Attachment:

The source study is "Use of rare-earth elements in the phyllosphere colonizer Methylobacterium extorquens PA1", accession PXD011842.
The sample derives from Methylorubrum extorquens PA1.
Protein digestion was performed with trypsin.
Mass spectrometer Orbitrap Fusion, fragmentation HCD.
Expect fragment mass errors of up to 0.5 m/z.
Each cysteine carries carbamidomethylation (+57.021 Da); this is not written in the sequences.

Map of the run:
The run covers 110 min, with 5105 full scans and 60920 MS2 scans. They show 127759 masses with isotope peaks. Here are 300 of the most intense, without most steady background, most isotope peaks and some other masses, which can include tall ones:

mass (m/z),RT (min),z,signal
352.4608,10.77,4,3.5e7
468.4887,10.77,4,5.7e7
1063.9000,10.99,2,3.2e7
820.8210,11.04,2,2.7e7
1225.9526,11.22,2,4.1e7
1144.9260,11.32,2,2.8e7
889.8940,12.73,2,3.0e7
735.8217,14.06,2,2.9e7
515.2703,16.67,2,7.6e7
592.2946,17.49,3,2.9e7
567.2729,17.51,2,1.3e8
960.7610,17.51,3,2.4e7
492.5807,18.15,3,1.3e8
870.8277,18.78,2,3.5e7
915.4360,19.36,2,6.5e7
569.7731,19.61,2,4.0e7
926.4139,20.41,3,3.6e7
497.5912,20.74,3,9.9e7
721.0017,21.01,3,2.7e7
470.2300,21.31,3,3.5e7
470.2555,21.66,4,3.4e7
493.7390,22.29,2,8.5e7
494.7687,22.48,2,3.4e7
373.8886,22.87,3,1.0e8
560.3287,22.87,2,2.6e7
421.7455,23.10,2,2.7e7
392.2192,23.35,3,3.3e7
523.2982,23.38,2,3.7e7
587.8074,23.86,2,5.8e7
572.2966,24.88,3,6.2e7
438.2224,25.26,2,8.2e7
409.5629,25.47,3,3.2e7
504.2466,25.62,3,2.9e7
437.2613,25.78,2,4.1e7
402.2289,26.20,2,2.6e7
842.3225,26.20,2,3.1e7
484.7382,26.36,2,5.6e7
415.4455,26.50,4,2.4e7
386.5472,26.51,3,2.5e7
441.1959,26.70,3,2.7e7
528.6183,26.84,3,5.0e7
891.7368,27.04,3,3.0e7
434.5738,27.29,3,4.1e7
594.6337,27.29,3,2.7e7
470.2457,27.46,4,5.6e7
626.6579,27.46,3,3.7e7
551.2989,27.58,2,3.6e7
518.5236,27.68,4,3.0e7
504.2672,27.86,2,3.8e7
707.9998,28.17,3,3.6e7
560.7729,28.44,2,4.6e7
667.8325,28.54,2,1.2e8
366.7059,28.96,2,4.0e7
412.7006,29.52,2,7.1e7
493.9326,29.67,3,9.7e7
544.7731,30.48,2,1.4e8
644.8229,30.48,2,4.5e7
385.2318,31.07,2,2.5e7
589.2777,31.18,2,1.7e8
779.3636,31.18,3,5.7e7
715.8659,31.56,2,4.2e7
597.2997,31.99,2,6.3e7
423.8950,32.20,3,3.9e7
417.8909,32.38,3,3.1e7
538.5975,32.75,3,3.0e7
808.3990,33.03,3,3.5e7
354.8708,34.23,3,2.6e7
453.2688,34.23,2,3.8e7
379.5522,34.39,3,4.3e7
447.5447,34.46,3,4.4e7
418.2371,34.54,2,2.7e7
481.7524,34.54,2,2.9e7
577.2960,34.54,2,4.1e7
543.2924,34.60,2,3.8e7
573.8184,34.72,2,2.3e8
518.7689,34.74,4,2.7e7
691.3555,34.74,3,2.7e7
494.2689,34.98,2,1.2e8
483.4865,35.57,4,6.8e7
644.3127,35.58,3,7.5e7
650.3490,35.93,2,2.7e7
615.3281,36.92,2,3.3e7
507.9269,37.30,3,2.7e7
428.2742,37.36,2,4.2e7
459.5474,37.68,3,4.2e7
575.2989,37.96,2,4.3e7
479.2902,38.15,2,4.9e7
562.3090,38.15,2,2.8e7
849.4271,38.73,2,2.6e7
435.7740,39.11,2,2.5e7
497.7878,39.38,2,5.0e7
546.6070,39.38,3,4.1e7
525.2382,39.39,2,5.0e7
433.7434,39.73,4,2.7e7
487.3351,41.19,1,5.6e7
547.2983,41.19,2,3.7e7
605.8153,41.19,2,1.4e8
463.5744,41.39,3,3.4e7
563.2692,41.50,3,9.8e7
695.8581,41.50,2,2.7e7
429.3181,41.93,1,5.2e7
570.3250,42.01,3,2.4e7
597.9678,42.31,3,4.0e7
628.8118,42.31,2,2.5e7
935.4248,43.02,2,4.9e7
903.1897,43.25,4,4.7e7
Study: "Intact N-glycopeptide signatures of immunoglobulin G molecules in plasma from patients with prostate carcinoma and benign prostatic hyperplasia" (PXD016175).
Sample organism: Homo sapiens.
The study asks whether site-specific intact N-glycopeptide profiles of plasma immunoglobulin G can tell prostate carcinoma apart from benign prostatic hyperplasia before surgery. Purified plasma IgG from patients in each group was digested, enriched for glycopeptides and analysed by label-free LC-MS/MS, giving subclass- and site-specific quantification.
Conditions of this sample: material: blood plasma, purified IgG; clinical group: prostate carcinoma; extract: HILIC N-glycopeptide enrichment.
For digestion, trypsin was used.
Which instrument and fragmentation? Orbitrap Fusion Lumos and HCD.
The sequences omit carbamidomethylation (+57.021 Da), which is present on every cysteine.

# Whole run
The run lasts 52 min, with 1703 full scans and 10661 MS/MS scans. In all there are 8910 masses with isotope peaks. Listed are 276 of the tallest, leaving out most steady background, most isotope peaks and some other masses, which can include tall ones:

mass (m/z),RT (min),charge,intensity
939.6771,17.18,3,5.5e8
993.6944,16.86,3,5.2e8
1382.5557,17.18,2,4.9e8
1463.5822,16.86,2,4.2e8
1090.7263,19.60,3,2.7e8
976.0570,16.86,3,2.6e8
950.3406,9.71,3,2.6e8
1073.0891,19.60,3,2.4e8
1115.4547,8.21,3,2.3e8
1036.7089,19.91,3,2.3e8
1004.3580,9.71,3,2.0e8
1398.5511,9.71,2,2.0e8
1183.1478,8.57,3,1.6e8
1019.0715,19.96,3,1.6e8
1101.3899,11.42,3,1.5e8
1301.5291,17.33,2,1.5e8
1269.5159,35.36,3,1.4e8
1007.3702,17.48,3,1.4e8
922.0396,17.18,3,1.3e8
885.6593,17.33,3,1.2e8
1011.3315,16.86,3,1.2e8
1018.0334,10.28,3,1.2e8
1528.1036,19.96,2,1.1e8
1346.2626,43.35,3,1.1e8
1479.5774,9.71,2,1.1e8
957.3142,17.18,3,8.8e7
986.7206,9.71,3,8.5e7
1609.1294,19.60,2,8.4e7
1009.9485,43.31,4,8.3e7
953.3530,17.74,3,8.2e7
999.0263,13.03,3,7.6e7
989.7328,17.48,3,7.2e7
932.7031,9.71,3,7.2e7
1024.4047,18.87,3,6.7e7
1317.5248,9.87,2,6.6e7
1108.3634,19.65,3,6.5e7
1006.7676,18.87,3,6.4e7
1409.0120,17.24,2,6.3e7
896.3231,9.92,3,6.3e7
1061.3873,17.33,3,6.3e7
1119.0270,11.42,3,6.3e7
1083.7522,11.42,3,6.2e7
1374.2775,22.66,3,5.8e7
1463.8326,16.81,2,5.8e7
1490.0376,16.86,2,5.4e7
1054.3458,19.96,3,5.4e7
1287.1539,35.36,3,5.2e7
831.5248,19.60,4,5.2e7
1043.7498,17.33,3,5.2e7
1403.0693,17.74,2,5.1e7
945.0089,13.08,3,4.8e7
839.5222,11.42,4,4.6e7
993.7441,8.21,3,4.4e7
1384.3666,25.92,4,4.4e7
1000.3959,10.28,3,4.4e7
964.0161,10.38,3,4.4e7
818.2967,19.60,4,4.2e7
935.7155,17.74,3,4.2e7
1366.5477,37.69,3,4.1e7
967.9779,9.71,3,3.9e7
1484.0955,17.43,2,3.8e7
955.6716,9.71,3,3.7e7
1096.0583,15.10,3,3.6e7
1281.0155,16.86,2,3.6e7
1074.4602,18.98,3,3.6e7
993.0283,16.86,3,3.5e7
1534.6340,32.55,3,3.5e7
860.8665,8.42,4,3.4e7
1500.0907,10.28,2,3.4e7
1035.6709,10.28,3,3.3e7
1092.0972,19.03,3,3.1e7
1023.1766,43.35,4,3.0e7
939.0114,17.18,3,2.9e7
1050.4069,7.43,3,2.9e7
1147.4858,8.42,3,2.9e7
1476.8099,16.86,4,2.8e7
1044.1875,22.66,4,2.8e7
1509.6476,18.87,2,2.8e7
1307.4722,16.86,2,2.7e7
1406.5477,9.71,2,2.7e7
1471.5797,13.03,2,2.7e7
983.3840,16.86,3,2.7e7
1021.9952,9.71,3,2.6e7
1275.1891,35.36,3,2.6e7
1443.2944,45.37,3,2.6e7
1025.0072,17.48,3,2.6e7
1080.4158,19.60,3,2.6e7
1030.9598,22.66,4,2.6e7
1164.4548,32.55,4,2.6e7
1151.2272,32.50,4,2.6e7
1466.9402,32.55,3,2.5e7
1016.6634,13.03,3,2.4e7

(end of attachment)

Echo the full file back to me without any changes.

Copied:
The source study is "Use of rare-earth elements in the phyllosphere colonizer Methylobacterium extorquens PA1", accession PXD011842.
The sample derives from Methylorubrum extorquens PA1.
Protein digestion was performed with trypsin.
Mass spectrometer Orbitrap Fusion, fragmentation HCD.
Expect fragment mass errors of up to 0.5 m/z.
Each cysteine carries carbamidomethylation (+57.021 Da); this is not written in the sequences.

Map of the run:
The run covers 110 min, with 5105 full scans and 60920 MS2 scans. They show 127759 masses with isotope peaks. Here are 300 of the most intense, without most steady background, most isotope peaks and some other masses, which can include tall ones:

mass (m/z),RT (min),z,signal
352.4608,10.77,4,3.5e7
468.4887,10.77,4,5.7e7
1063.9000,10.99,2,3.2e7
820.8210,11.04,2,2.7e7
1225.9526,11.22,2,4.1e7
1144.9260,11.32,2,2.8e7
889.8940,12.73,2,3.0e7
735.8217,14.06,2,2.9e7
515.2703,16.67,2,7.6e7
592.2946,17.49,3,2.9e7
567.2729,17.51,2,1.3e8
960.7610,17.51,3,2.4e7
492.5807,18.15,3,1.3e8
870.8277,18.78,2,3.5e7
915.4360,19.36,2,6.5e7
569.7731,19.61,2,4.0e7
926.4139,20.41,3,3.6e7
497.5912,20.74,3,9.9e7
721.0017,21.01,3,2.7e7
470.2300,21.31,3,3.5e7
470.2555,21.66,4,3.4e7
493.7390,22.29,2,8.5e7
494.7687,22.48,2,3.4e7
373.8886,22.87,3,1.0e8
560.3287,22.87,2,2.6e7
421.7455,23.10,2,2.7e7
392.2192,23.35,3,3.3e7
523.2982,23.38,2,3.7e7
587.8074,23.86,2,5.8e7
572.2966,24.88,3,6.2e7
438.2224,25.26,2,8.2e7
409.5629,25.47,3,3.2e7
504.2466,25.62,3,2.9e7
437.2613,25.78,2,4.1e7
402.2289,26.20,2,2.6e7
842.3225,26.20,2,3.1e7
484.7382,26.36,2,5.6e7
415.4455,26.50,4,2.4e7
386.5472,26.51,3,2.5e7
441.1959,26.70,3,2.7e7
528.6183,26.84,3,5.0e7
891.7368,27.04,3,3.0e7
434.5738,27.29,3,4.1e7
594.6337,27.29,3,2.7e7
470.2457,27.46,4,5.6e7
626.6579,27.46,3,3.7e7
551.2989,27.58,2,3.6e7
518.5236,27.68,4,3.0e7
504.2672,27.86,2,3.8e7
707.9998,28.17,3,3.6e7
560.7729,28.44,2,4.6e7
667.8325,28.54,2,1.2e8
366.7059,28.96,2,4.0e7
412.7006,29.52,2,7.1e7
493.9326,29.67,3,9.7e7
544.7731,30.48,2,1.4e8
644.8229,30.48,2,4.5e7
385.2318,31.07,2,2.5e7
589.2777,31.18,2,1.7e8
779.3636,31.18,3,5.7e7
715.8659,31.56,2,4.2e7
597.2997,31.99,2,6.3e7
423.8950,32.20,3,3.9e7
417.8909,32.38,3,3.1e7
538.5975,32.75,3,3.0e7
808.3990,33.03,3,3.5e7
354.8708,34.23,3,2.6e7
453.2688,34.23,2,3.8e7
379.5522,34.39,3,4.3e7
447.5447,34.46,3,4.4e7
418.2371,34.54,2,2.7e7
481.7524,34.54,2,2.9e7
577.2960,34.54,2,4.1e7
543.2924,34.60,2,3.8e7
573.8184,34.72,2,2.3e8
518.7689,34.74,4,2.7e7
691.3555,34.74,3,2.7e7
494.2689,34.98,2,1.2e8
483.4865,35.57,4,6.8e7
644.3127,35.58,3,7.5e7
650.3490,35.93,2,2.7e7
615.3281,36.92,2,3.3e7
507.9269,37.30,3,2.7e7
428.2742,37.36,2,4.2e7
459.5474,37.68,3,4.2e7
575.2989,37.96,2,4.3e7
479.2902,38.15,2,4.9e7
562.3090,38.15,2,2.8e7
849.4271,38.73,2,2.6e7
435.7740,39.11,2,2.5e7
497.7878,39.38,2,5.0e7
546.6070,39.38,3,4.1e7
525.2382,39.39,2,5.0e7
433.7434,39.73,4,2.7e7
487.3351,41.19,1,5.6e7
547.2983,41.19,2,3.7e7
605.8153,41.19,2,1.4e8
463.5744,41.39,3,3.4e7
563.2692,41.50,3,9.8e7
695.8581,41.50,2,2.7e7
429.3181,41.93,1,5.2e7
570.3250,42.01,3,2.4e7
597.9678,42.31,3,4.0e7
628.8118,42.31,2,2.5e7
935.4248,43.02,2,4.9e7
903.1897,43.25,4,4.7e7
Study: "Intact N-glycopeptide signatures of immunoglobulin G molecules in plasma from patients with prostate carcinoma and benign prostatic hyperplasia" (PXD016175).
Sample organism: Homo sapiens.
The study asks whether site-specific intact N-glycopeptide profiles of plasma immunoglobulin G can tell prostate carcinoma apart from benign prostatic hyperplasia before surgery. Purified plasma IgG from patients in each group was digested, enriched for glycopeptides and analysed by label-free LC-MS/MS, giving subclass- and site-specific quantification.
Conditions of this sample: material: blood plasma, purified IgG; clinical group: prostate carcinoma; extract: HILIC N-glycopeptide enrichment.
For digestion, trypsin was used.
Which instrument and fragmentation? Orbitrap Fusion Lumos and HCD.
The sequences omit carbamidomethylation (+57.021 Da), which is present on every cysteine.

# Whole run
The run lasts 52 min, with 1703 full scans and 10661 MS/MS scans. In all there are 8910 masses with isotope peaks. Listed are 276 of the tallest, leaving out most steady background, most isotope peaks and some other masses, which can include tall ones:

mass (m/z),RT (min),charge,intensity
939.6771,17.18,3,5.5e8
993.6944,16.86,3,5.2e8
1382.5557,17.18,2,4.9e8
1463.5822,16.86,2,4.2e8
1090.7263,19.60,3,2.7e8
976.0570,16.86,3,2.6e8
950.3406,9.71,3,2.6e8
1073.0891,19.60,3,2.4e8
1115.4547,8.21,3,2.3e8
1036.7089,19.91,3,2.3e8
1004.3580,9.71,3,2.0e8
1398.5511,9.71,2,2.0e8
1183.1478,8.57,3,1.6e8
1019.0715,19.96,3,1.6e8
1101.3899,11.42,3,1.5e8
1301.5291,17.33,2,1.5e8
1269.5159,35.36,3,1.4e8
1007.3702,17.48,3,1.4e8
922.0396,17.18,3,1.3e8
885.6593,17.33,3,1.2e8
1011.3315,16.86,3,1.2e8
1018.0334,10.28,3,1.2e8
1528.1036,19.96,2,1.1e8
1346.2626,43.35,3,1.1e8
1479.5774,9.71,2,1.1e8
957.3142,17.18,3,8.8e7
986.7206,9.71,3,8.5e7
1609.1294,19.60,2,8.4e7
1009.9485,43.31,4,8.3e7
953.3530,17.74,3,8.2e7
999.0263,13.03,3,7.6e7
989.7328,17.48,3,7.2e7
932.7031,9.71,3,7.2e7
1024.4047,18.87,3,6.7e7
1317.5248,9.87,2,6.6e7
1108.3634,19.65,3,6.5e7
1006.7676,18.87,3,6.4e7
1409.0120,17.24,2,6.3e7
896.3231,9.92,3,6.3e7
1061.3873,17.33,3,6.3e7
1119.0270,11.42,3,6.3e7
1083.7522,11.42,3,6.2e7
1374.2775,22.66,3,5.8e7
1463.8326,16.81,2,5.8e7
1490.0376,16.86,2,5.4e7
1054.3458,19.96,3,5.4e7
1287.1539,35.36,3,5.2e7
831.5248,19.60,4,5.2e7
1043.7498,17.33,3,5.2e7
1403.0693,17.74,2,5.1e7
945.0089,13.08,3,4.8e7
839.5222,11.42,4,4.6e7
993.7441,8.21,3,4.4e7
1384.3666,25.92,4,4.4e7
1000.3959,10.28,3,4.4e7
964.0161,10.38,3,4.4e7
818.2967,19.60,4,4.2e7
935.7155,17.74,3,4.2e7
1366.5477,37.69,3,4.1e7
967.9779,9.71,3,3.9e7
1484.0955,17.43,2,3.8e7
955.6716,9.71,3,3.7e7
1096.0583,15.10,3,3.6e7
1281.0155,16.86,2,3.6e7
1074.4602,18.98,3,3.6e7
993.0283,16.86,3,3.5e7
1534.6340,32.55,3,3.5e7
860.8665,8.42,4,3.4e7
1500.0907,10.28,2,3.4e7
1035.6709,10.28,3,3.3e7
1092.0972,19.03,3,3.1e7
1023.1766,43.35,4,3.0e7
939.0114,17.18,3,2.9e7
1050.4069,7.43,3,2.9e7
1147.4858,8.42,3,2.9e7
1476.8099,16.86,4,2.8e7
1044.1875,22.66,4,2.8e7
1509.6476,18.87,2,2.8e7
1307.4722,16.86,2,2.7e7
1406.5477,9.71,2,2.7e7
1471.5797,13.03,2,2.7e7
983.3840,16.86,3,2.7e7
1021.9952,9.71,3,2.6e7
1275.1891,35.36,3,2.6e7
1443.2944,45.37,3,2.6e7
1025.0072,17.48,3,2.6e7
1080.4158,19.60,3,2.6e7
1030.9598,22.66,4,2.6e7
1164.4548,32.55,4,2.6e7
1151.2272,32.50,4,2.6e7
1466.9402,32.55,3,2.5e7
1016.6634,13.03,3,2.4e7